I think a good example was the Alan Jones campaign (I think it was on Change.org), that resulted in lots of advertisers dropping the Alan Jones program. Was that a secondary boycott? Did change.org prevent or hinder advertisers advertising on the Alan Jones program? But who is change.org anyway? It’s a totally unorganised protest – who would you prosecute?

    My point is the idea of removing an exemption sounds good in principle, but I can’t see how you would get a successful prosecution anyway. If someone damages by business by posting lies about me on social media, I can’t see how S45D would help. I guess I could sue for damages – very costly. Am I right that corporations can’t sue for defamation?

  19. SteveC

    Bruce of Newcastle, I think we are in agreement. The OP refers to the NoHarveyNo campaign, which is a public media campaign. (and possibly not a very good one, because I hadn’t heard of it until this post!). I wasn’t aware there were physical pickets in place. A public media campaign can be very damaging, but I can’t see how S45D could apply in that case.

  20. Joe Goodacre

    Mr Rusty,

    People are threatening to boycott Mozilla unless Mozilla boycott the labour of the CEO – so it’s a secondary boycott of the CEO’s business. Perhapsit’s a primary boycott as opposed to a secondary one.

    Nothing wrong with that though – people are free to stop using Mozilla’s product if they want to object to their treatment of the CEO. Unfortunately I suspect that many people won’t care enough.

  21. ugh

    “I’m asking if I have to physically prevent the third party from doing business. If a get-up campaign is purely web based information, is that even a secondary boycott?”

    Hard to tell without seeing the actual legislation, but web-based information/misinformation could potentially be a secondary boycott, subject to the below @SteveC.

    “the power of the Australian Competition and Consumer Commission to police general claims made by environmental groups about particular types of products “to ensure that they are truthful”.”

    If a web campaign said “Hardly Normal uses wood from native forests” that seems to indicate it would be fine (assuming HN does, I’ve never checked). If the campaign says “HN uses native forests which are unsustainable and are responsible for killing Orangutans” you better have some damn solid evidence of that.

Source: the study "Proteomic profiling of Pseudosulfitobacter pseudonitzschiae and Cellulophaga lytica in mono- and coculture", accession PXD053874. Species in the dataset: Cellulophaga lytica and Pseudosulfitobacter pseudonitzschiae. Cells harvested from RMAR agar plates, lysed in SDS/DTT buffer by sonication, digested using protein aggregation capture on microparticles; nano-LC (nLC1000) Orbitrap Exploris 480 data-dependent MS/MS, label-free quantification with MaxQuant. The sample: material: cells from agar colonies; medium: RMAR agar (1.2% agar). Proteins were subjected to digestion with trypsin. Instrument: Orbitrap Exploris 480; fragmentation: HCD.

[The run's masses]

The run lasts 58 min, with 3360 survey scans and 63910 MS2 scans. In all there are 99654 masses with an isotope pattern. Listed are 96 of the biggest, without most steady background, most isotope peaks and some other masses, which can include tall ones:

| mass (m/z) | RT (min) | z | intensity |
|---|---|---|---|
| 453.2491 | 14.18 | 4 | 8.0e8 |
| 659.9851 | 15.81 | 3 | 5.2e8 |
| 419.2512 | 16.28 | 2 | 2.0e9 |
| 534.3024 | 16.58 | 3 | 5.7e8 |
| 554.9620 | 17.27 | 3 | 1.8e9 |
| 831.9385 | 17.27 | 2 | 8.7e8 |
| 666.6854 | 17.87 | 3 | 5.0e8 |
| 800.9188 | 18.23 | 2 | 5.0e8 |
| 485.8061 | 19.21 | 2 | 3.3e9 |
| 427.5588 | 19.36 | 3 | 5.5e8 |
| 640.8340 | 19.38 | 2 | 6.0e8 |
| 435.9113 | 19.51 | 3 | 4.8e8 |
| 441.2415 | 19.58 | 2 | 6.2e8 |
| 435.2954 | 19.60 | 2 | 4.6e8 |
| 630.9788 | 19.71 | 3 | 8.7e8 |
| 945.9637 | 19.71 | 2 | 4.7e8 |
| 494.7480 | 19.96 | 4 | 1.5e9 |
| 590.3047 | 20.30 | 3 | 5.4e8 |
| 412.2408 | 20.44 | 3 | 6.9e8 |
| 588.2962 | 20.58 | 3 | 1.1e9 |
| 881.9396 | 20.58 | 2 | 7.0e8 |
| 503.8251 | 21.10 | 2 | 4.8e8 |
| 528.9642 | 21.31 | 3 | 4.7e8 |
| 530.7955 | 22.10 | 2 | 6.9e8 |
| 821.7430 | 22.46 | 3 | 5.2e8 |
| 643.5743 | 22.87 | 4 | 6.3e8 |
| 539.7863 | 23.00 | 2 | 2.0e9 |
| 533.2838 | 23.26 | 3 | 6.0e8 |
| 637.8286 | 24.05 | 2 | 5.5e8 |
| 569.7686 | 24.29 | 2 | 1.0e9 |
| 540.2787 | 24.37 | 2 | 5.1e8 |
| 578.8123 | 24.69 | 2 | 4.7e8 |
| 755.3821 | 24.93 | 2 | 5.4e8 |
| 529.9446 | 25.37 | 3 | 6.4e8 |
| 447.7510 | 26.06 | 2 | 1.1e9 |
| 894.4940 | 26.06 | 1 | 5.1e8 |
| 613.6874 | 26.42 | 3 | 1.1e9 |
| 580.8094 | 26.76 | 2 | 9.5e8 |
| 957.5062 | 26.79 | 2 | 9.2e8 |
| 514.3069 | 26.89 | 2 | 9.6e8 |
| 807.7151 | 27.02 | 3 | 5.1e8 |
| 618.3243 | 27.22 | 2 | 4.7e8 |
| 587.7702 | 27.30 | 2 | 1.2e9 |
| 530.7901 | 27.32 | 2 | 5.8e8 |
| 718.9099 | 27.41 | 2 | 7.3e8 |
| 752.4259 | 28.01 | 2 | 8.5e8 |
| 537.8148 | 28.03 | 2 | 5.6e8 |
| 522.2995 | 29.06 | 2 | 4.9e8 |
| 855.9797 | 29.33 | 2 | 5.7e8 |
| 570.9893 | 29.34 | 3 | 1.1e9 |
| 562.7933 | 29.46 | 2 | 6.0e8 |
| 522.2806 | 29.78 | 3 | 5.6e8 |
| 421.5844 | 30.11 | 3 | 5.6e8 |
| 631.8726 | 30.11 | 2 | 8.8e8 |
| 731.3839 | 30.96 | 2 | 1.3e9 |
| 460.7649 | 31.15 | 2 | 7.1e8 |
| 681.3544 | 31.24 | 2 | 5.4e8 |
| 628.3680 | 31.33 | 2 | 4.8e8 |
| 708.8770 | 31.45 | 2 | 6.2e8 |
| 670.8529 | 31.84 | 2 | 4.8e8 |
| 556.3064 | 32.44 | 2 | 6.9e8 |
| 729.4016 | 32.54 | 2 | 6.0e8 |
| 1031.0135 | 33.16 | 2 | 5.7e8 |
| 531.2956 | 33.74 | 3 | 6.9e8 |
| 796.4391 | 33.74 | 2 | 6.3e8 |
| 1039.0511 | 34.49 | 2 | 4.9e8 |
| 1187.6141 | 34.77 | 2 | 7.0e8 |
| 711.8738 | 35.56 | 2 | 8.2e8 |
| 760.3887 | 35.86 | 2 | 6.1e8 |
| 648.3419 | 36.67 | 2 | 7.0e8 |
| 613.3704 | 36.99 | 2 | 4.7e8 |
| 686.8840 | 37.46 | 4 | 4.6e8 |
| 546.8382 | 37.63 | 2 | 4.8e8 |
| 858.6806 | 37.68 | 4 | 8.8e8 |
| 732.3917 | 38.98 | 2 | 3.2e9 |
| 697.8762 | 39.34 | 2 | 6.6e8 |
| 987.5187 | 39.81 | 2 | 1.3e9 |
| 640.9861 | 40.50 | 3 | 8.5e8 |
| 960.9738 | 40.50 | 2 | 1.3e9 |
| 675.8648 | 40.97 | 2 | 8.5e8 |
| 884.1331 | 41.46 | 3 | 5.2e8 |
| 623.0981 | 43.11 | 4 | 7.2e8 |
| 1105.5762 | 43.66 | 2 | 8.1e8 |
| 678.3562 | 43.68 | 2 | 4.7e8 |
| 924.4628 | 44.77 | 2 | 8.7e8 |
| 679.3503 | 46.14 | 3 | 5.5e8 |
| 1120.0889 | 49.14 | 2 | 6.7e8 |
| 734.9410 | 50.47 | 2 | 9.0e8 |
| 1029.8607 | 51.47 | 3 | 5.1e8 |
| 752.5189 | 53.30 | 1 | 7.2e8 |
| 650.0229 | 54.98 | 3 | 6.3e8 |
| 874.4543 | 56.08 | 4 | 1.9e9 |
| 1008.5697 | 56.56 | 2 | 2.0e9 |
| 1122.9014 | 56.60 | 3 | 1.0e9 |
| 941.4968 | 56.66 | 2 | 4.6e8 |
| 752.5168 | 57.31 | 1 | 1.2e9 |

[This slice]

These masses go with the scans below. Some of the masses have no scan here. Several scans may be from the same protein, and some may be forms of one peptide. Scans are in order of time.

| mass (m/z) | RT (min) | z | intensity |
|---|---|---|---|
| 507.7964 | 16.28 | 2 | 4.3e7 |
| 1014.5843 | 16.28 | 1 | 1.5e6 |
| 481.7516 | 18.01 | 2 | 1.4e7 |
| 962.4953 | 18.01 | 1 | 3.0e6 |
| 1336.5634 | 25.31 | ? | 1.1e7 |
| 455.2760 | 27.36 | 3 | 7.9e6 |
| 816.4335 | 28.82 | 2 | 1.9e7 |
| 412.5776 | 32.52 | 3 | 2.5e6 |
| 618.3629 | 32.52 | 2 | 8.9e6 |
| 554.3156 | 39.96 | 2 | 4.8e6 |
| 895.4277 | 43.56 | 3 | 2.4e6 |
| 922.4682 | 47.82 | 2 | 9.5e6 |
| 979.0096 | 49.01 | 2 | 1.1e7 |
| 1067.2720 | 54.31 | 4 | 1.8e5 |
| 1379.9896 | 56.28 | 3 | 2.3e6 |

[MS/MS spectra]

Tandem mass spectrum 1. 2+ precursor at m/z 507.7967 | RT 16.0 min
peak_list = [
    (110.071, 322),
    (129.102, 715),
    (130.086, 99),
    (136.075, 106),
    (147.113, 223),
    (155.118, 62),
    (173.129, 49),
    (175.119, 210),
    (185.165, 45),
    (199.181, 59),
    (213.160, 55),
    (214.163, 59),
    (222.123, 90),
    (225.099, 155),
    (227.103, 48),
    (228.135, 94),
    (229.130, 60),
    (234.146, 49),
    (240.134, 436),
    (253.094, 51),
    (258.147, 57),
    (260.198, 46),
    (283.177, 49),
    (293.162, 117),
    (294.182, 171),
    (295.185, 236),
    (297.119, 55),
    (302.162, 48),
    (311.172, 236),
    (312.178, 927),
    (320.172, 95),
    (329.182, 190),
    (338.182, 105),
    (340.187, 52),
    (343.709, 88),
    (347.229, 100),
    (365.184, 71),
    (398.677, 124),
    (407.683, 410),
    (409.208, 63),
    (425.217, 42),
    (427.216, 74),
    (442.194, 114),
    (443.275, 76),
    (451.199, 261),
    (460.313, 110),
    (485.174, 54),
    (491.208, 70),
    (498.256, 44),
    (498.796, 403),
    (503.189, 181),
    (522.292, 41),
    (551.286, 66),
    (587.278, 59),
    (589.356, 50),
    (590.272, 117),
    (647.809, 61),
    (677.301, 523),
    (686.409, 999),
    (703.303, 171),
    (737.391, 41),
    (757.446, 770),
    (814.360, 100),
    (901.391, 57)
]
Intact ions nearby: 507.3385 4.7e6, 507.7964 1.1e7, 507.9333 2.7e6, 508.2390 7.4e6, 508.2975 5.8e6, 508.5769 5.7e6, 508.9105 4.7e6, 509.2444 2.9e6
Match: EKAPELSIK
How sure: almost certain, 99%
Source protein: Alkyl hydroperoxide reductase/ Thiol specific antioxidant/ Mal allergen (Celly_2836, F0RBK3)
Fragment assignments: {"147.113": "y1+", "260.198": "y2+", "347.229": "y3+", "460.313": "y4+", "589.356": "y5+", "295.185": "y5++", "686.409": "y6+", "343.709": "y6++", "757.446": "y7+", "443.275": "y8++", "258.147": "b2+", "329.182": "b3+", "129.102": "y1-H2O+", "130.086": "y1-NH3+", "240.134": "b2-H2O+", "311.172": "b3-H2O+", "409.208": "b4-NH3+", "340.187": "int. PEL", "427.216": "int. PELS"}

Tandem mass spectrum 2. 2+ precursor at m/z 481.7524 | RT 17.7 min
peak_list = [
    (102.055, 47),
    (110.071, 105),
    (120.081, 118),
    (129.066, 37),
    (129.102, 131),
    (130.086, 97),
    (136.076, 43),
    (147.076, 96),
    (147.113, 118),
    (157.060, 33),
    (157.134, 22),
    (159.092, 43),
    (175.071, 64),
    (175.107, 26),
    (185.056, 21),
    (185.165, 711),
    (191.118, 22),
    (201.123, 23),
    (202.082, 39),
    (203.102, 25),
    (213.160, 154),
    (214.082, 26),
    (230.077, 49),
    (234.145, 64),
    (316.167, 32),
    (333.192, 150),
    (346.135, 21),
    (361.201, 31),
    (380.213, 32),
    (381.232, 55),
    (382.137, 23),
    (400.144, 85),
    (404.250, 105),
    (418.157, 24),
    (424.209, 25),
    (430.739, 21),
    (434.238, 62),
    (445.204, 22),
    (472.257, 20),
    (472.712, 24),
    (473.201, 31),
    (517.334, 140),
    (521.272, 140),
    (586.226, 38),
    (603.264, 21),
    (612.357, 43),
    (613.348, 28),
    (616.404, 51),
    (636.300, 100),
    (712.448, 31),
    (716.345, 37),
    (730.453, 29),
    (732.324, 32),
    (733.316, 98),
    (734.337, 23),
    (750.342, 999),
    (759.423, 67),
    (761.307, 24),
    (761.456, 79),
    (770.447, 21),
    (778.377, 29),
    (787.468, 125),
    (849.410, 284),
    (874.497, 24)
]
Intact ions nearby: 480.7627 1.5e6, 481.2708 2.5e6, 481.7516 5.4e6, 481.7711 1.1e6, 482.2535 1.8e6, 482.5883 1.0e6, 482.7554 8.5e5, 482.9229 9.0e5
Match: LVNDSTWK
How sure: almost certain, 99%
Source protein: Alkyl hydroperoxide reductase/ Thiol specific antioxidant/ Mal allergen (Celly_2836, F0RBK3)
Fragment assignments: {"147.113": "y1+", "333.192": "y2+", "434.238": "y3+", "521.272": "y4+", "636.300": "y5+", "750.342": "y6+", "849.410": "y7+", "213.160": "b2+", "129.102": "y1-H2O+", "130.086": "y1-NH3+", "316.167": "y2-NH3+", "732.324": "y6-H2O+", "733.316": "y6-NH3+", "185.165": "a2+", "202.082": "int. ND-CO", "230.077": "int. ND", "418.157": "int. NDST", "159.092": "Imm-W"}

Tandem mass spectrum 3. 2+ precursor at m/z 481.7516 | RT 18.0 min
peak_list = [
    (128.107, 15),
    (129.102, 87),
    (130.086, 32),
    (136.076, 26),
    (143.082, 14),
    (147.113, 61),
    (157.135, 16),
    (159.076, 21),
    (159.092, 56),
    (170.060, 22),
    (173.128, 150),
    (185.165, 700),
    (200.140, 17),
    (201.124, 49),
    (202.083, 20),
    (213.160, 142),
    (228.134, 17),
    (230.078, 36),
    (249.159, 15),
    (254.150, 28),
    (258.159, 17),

Businesses are required to be truthful in their claims on products, why not green businesses on their counter-claims? Heck, why not pollies? – yeah I know I’m dreaming on that one :-)

  22. Toiling Mass

    What they are looking at preventing is analogous to defamation.

  23. .

    My point is the idea of removing an exemption sounds good in principle, but I can’t see how you would get a successful prosecution anyway. If someone damages by business by posting lies about me on social media, I can’t see how S45D would help. I guess I could sue for damages – very costly. Am I right that corporations can’t sue for defamation?

    Why don’t you use google?

  24. J.H.

    Absolutely. Good stuff. As an ex commercial fisherman for 30 years who watched with dismay as my industry and all its associated support industries in Queensland were utterly destroyed by ecofascism, rampant bureaucracy and pseudo science masquerading as marine biology…. I am heartened by this change in political attitude.

    However proof of any pudding is in the eating….. When I see the Queensland fishing industry returned to the vibrant industry that it once was by the repeal of most of the ecofascism that today crushes the life out of it, only then will I acknowledge that any real change has occurred.

    Sustainability, is nothing but a ecofascist, Orwellian term for destroying enterprise….. not sustaining it.

  25. thefrollickingmole

    See me and big Vinnie here, were from Mafiapiece, we notice none of your products are certified through any approved Mafiapiece organisation.
    So heres what we do, we will hire a group of Mafiapiece people to protest outside your shop that you CANT PROVE you are selling Mafia-sustainable products. Sure a lot of customers will leave rather than go through our little blockade, but thats freedom of speech, capeesh?